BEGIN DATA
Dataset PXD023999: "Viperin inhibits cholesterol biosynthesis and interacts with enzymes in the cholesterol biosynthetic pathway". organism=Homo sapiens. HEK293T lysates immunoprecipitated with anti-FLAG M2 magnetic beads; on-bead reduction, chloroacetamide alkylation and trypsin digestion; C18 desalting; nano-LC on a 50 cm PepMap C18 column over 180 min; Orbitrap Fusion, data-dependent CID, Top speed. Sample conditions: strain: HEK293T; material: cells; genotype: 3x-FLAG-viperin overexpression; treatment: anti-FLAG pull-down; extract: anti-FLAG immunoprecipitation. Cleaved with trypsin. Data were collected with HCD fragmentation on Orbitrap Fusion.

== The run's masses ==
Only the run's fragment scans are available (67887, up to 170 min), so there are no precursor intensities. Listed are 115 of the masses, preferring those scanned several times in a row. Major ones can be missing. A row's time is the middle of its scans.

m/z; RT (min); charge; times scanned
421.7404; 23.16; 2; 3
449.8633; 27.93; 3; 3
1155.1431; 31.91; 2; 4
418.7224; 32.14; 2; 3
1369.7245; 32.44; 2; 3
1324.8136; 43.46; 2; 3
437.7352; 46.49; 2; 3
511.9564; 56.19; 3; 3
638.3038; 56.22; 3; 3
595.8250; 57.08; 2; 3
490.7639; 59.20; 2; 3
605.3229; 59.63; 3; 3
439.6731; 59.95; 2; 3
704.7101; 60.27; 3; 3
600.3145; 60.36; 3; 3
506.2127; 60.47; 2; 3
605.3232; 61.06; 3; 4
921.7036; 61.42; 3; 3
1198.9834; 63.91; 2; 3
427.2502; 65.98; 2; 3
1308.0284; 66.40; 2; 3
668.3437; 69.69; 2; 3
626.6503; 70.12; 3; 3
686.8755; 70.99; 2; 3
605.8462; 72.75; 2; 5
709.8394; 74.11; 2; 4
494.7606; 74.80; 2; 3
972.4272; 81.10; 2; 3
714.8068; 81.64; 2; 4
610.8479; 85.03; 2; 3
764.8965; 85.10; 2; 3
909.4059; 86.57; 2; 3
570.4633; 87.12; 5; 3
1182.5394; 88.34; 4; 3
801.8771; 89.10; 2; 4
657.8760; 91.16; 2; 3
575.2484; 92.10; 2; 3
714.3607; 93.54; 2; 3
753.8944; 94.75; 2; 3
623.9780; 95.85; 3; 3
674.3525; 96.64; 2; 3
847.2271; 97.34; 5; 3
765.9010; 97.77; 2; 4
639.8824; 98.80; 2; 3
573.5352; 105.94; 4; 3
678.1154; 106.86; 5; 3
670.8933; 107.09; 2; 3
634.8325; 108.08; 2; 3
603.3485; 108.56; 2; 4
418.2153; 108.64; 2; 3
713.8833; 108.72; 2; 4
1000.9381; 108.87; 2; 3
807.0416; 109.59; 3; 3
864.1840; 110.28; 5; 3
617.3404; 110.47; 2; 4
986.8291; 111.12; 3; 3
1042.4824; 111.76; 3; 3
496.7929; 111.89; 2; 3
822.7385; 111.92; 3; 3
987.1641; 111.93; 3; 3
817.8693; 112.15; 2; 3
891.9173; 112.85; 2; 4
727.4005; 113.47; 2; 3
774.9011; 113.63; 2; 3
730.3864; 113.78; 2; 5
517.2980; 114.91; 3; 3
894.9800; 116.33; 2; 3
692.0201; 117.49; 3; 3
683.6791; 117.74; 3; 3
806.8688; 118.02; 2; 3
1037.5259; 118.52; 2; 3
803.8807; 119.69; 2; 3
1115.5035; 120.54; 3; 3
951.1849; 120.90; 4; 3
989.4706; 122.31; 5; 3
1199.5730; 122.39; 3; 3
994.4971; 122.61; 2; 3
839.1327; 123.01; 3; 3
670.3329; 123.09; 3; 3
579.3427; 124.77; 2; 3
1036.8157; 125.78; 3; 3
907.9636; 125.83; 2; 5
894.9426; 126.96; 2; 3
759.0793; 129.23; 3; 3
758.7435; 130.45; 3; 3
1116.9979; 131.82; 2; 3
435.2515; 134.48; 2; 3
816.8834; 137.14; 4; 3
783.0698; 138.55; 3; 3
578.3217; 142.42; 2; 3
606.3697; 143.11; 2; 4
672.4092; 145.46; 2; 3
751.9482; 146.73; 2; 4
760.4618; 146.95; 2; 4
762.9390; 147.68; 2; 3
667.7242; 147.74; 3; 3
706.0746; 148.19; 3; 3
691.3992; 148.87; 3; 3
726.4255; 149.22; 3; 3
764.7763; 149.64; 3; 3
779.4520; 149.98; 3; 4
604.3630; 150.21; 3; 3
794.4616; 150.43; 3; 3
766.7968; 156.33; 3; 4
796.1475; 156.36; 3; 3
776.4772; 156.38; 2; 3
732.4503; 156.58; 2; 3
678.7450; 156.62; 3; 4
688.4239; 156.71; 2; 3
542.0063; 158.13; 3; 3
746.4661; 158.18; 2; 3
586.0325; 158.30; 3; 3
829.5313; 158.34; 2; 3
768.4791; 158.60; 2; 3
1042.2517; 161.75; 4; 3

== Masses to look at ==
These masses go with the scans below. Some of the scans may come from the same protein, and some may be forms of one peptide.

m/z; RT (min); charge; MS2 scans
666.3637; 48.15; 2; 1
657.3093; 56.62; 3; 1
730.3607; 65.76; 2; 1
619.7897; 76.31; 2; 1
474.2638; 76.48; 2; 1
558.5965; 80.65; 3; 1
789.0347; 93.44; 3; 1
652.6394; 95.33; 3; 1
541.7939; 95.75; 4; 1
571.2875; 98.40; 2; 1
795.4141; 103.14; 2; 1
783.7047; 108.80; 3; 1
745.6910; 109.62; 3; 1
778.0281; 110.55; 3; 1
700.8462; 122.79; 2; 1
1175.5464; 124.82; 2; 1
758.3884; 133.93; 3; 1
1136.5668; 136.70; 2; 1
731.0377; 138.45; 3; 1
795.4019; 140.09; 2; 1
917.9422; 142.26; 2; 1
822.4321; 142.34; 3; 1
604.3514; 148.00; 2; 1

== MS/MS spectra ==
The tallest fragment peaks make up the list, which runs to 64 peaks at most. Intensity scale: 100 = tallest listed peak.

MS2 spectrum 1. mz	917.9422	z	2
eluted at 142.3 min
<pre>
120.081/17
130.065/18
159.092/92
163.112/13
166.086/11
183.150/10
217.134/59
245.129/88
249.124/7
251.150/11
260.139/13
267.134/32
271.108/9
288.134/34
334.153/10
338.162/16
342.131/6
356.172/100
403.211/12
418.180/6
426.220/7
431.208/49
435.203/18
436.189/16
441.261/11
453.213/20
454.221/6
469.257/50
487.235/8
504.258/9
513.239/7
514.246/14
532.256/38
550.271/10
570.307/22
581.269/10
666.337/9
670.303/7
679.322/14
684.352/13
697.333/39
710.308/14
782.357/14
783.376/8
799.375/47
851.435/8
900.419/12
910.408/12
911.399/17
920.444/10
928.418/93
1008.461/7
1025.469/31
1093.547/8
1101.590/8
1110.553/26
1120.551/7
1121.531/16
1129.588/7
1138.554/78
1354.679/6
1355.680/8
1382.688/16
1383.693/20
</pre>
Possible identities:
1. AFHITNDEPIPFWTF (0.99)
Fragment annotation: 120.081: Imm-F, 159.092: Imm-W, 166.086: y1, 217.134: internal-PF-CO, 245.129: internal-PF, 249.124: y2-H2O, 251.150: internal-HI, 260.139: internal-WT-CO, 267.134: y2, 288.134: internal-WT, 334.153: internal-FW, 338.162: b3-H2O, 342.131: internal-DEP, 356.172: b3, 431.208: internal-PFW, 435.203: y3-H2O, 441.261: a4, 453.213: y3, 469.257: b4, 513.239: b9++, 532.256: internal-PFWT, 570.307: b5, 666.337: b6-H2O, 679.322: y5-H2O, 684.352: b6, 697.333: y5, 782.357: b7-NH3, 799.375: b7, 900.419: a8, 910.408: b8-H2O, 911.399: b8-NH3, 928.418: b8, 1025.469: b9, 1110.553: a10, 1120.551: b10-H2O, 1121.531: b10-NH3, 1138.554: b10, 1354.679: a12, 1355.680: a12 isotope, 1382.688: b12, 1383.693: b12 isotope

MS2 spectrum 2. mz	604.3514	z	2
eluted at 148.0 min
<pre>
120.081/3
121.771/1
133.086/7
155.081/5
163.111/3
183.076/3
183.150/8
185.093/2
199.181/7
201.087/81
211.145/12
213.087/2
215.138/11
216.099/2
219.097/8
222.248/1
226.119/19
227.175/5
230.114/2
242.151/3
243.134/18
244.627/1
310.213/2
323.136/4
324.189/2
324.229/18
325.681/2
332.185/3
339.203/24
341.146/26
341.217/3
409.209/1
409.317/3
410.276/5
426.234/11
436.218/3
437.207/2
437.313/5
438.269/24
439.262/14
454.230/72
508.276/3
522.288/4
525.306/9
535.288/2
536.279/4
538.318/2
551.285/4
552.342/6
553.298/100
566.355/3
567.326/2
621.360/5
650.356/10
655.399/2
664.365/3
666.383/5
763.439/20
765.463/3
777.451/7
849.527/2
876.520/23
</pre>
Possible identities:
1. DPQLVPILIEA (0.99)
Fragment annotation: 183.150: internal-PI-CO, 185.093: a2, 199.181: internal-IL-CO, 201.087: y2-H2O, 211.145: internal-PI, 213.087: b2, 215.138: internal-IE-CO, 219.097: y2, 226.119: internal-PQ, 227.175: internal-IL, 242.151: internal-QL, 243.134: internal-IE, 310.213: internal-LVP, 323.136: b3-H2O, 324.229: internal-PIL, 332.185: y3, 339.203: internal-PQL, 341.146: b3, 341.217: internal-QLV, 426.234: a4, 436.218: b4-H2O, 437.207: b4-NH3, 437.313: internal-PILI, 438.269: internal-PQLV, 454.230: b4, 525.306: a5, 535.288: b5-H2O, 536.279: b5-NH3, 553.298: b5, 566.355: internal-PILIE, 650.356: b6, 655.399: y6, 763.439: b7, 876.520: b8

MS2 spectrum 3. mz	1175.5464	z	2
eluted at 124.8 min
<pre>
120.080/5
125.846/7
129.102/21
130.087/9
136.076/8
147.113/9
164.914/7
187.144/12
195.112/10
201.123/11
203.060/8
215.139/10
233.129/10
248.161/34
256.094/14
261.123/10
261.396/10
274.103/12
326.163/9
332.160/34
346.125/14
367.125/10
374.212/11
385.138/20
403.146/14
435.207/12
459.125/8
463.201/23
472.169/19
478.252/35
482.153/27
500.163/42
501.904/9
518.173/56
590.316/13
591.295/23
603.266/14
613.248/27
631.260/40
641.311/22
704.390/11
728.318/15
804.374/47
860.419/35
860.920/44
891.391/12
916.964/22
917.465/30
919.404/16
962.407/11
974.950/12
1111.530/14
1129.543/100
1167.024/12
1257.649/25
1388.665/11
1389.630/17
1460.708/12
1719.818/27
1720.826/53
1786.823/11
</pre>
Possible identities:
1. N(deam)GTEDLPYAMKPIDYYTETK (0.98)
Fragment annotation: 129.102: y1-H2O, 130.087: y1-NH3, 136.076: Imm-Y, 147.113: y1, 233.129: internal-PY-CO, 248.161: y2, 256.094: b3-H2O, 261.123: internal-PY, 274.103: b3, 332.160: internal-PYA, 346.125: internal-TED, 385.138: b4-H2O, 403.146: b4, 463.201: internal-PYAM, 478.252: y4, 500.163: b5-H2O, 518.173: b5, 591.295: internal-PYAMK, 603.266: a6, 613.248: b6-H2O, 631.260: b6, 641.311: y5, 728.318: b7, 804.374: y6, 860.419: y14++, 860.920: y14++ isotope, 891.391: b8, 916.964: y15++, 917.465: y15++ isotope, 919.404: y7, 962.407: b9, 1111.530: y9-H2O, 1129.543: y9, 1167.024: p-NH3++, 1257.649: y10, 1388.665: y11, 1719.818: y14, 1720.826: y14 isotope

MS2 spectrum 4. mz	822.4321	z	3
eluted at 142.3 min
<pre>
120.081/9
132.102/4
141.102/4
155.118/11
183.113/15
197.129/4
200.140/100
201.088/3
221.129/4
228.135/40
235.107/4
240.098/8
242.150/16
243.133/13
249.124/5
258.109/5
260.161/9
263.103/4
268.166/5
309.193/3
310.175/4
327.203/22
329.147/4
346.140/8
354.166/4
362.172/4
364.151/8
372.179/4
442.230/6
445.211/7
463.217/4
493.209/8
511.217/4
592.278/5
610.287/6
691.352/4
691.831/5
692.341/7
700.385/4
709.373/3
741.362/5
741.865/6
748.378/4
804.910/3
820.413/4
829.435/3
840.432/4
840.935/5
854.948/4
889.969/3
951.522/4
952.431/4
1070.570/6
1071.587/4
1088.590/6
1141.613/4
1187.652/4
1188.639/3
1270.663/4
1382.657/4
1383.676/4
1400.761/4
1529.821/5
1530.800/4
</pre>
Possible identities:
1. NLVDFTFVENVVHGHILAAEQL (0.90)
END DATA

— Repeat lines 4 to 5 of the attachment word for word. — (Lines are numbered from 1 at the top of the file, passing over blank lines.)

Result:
m/z; RT (min); charge; times scanned
421.7404; 23.16; 2; 3